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A collaborative research project at the Energy Department’s (DOE) National Renewable Energy Laboratory (NREL) has shown that the Wind Iris nacelle-mounted LIDAR from Avent Lidar Technology is an effective diagnostic tool for identifying wind turbine yaw misalignment.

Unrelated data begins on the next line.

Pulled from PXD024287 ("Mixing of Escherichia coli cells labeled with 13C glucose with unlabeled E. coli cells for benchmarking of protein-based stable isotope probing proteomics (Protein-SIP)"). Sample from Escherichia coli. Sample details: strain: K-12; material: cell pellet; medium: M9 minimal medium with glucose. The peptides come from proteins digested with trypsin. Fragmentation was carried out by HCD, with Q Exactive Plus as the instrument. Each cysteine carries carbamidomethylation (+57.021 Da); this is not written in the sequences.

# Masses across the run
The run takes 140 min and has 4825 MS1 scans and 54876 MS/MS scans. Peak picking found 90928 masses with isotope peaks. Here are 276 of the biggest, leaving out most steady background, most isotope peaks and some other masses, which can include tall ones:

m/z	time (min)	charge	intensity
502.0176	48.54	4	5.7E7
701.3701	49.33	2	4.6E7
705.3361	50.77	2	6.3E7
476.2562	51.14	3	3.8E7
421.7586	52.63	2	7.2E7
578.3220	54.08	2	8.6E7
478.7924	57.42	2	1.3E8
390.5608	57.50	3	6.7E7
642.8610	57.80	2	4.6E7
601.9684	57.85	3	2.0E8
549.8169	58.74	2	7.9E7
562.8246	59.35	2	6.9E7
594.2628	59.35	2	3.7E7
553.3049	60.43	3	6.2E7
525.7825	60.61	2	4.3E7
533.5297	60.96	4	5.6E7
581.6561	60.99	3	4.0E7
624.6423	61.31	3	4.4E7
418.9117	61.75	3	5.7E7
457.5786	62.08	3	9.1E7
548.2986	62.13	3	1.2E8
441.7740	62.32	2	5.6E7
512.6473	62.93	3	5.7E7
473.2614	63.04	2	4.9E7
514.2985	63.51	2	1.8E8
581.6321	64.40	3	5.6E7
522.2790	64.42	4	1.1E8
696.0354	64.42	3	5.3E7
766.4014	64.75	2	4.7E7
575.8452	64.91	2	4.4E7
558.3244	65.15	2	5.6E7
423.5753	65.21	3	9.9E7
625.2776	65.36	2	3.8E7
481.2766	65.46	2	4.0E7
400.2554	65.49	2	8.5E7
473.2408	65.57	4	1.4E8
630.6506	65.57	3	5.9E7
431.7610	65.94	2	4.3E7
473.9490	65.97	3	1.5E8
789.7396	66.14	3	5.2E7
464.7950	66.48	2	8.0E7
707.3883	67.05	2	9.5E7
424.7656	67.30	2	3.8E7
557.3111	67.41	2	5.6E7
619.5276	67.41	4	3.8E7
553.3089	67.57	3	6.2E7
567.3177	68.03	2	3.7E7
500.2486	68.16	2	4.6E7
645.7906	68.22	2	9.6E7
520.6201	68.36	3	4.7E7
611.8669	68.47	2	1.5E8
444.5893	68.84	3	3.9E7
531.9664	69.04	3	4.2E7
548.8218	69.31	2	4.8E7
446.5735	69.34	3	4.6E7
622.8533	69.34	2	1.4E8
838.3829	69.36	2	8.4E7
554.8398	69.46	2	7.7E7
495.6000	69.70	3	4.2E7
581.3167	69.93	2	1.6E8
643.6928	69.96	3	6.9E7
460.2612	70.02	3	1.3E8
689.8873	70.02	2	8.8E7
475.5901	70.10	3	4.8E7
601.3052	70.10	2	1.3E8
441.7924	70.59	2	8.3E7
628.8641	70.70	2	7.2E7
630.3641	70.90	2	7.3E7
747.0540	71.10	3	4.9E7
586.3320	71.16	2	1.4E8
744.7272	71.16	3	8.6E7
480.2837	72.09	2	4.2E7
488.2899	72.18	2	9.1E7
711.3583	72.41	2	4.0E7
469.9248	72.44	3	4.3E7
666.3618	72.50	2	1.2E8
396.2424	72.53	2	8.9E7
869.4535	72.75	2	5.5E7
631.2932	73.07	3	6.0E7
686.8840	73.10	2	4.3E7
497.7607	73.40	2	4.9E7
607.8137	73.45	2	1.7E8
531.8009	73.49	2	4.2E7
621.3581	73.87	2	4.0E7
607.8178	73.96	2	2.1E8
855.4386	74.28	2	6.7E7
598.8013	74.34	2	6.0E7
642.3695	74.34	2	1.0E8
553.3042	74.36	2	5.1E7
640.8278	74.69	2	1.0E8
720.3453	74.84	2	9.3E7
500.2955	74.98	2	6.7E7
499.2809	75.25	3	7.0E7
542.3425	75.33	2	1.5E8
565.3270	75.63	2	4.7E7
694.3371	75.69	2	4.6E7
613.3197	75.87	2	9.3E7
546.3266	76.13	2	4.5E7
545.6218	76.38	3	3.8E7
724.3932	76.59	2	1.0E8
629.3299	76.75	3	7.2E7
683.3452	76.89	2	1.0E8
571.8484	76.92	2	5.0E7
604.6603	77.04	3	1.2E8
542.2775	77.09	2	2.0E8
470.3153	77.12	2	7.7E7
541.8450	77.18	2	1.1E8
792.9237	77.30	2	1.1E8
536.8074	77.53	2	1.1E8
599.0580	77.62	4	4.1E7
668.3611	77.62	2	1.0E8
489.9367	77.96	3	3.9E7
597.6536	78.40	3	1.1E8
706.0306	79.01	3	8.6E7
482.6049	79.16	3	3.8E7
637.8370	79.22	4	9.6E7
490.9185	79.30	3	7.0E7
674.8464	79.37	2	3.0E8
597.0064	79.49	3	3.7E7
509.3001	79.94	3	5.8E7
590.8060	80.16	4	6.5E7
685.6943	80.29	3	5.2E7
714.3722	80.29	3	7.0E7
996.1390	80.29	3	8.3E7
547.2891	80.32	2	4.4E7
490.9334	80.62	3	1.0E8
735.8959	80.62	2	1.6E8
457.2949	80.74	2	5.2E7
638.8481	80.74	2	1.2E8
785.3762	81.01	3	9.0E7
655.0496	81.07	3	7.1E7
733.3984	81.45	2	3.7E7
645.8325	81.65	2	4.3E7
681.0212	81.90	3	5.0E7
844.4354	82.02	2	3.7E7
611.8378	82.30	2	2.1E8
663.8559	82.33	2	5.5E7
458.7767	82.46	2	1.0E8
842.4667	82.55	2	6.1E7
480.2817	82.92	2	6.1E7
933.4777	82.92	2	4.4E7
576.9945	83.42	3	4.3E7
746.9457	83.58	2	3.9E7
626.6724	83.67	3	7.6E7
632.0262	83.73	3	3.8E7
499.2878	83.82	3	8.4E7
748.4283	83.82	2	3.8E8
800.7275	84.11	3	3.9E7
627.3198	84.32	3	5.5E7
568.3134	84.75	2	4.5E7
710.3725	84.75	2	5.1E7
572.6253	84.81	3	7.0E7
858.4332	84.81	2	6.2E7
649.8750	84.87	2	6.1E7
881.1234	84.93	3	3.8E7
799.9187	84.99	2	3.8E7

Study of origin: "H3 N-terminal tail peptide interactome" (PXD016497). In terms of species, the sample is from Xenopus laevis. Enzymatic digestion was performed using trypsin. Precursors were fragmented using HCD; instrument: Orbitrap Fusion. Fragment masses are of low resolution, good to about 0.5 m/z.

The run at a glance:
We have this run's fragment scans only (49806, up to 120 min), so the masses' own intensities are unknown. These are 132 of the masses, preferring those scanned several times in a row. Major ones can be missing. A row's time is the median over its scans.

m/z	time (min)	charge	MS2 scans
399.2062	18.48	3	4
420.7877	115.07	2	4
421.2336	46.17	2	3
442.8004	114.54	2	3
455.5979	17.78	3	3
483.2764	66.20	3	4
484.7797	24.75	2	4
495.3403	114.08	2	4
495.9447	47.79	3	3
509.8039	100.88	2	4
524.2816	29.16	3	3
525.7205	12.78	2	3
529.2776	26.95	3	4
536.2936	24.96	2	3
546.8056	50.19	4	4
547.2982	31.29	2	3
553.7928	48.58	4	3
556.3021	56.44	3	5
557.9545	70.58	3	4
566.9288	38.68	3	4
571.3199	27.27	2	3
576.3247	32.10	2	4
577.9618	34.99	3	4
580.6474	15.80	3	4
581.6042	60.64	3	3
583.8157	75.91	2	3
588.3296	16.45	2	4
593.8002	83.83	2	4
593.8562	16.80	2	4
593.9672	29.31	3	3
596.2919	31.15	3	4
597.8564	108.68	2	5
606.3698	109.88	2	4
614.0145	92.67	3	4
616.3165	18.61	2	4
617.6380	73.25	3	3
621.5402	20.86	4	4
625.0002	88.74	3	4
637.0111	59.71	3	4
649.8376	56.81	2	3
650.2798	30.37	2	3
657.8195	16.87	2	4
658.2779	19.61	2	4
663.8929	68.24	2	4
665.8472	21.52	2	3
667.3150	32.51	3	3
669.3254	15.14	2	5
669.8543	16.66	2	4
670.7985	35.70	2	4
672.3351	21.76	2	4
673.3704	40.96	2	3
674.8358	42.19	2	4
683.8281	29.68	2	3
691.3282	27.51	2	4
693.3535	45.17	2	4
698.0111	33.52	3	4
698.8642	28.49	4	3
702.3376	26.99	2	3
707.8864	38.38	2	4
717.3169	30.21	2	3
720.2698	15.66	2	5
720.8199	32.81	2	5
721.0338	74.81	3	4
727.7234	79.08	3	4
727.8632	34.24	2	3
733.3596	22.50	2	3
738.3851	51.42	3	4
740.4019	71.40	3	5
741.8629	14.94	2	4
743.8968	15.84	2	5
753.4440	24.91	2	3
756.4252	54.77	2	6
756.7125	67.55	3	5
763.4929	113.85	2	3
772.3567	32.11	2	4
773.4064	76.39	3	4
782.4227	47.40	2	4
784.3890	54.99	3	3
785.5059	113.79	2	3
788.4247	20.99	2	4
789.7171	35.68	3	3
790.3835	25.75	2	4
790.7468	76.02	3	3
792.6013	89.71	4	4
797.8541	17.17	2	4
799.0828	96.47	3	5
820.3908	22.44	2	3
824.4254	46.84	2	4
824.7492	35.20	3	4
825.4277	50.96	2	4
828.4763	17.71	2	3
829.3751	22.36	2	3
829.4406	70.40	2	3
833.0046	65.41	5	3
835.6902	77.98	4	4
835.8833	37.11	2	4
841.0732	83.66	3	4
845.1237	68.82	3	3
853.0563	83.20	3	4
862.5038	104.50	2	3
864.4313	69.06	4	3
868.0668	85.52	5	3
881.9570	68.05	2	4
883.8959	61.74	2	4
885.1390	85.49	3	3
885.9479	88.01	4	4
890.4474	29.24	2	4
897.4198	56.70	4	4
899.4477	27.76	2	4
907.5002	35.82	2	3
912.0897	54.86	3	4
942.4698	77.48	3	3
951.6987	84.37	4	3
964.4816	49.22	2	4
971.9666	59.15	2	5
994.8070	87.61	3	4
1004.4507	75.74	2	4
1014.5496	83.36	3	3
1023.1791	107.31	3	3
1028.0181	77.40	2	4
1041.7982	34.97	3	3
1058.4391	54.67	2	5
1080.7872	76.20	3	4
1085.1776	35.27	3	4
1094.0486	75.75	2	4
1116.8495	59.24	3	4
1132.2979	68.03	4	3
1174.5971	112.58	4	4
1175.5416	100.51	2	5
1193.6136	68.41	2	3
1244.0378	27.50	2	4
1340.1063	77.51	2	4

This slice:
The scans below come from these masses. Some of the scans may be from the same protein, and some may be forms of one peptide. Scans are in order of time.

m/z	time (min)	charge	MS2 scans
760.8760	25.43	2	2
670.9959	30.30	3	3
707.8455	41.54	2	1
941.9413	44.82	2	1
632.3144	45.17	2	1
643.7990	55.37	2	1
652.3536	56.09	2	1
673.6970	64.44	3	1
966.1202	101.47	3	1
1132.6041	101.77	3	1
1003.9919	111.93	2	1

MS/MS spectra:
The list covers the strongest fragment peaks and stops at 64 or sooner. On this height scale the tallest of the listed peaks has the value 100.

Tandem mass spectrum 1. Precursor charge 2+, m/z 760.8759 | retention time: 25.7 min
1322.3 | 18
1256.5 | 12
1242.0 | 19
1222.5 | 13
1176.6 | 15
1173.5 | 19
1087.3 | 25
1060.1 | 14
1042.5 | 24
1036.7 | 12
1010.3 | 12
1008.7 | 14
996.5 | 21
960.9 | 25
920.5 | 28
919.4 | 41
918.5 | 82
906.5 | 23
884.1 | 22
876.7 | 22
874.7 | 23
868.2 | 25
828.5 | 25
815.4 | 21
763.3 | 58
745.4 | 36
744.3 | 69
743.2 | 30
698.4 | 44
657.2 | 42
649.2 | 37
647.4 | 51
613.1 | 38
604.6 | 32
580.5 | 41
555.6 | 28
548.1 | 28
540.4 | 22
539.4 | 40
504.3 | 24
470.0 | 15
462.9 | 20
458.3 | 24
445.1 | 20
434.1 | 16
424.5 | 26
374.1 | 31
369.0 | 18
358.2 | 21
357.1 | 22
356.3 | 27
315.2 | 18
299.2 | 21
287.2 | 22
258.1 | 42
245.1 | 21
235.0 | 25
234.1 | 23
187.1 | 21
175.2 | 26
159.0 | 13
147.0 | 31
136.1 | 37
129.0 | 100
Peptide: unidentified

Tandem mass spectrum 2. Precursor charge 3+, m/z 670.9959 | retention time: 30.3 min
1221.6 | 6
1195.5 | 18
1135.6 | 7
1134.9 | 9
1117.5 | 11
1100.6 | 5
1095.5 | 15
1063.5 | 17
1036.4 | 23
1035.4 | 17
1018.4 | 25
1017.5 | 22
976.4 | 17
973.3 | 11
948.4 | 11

The research project, supported by DOE, focused on the optimisation of turbine performance using forward-looking wind LIDAR measurements, with a focus on improvement of power output by correcting yaw misalignment and a reduction in turbine O&M costs through improved load mitigation. The research was conducted in collaboration with Avent Lidar Technology and Renewable NRG Systems. The study also validated the energy increase after yaw misalignment correction using the Wind Iris as an external reference sensor. The power curve improvement was measured and found to be nearly identical with wind speeds measured from the LIDAR and NREL’s reference meteorological tower. Based on the results, it is estimated that LIDAR-based yaw correction will increase the annual energy production (AEP) by 2.4% for a 7.5° static misalignment and standard reference wind speed distribution. NREL served as the overall project coordinator with the measurement campaign taking place at its National Wind Technology Center in Golden, Colorado.  The LIDAR was installed on the two-bladed Controls Advanced Research Turbine (CART2). NREL performed data collection and analysis related to the use of LIDAR measurements. Avent provided its Wind Iris LIDAR for the project together and performed part of the scientific analysis related to LIDAR technology. Renewable NRG Systems was responsible for the coordination of the LIDAR field activities. Following the evaluation of static yaw misalignment correction, NREL, Avent and Renewable NRG Systems are set to begin a new collaboration phase to explore the use of LIDAR measurements to actively control the wind turbine, through improved rotor collective pitch and yaw control.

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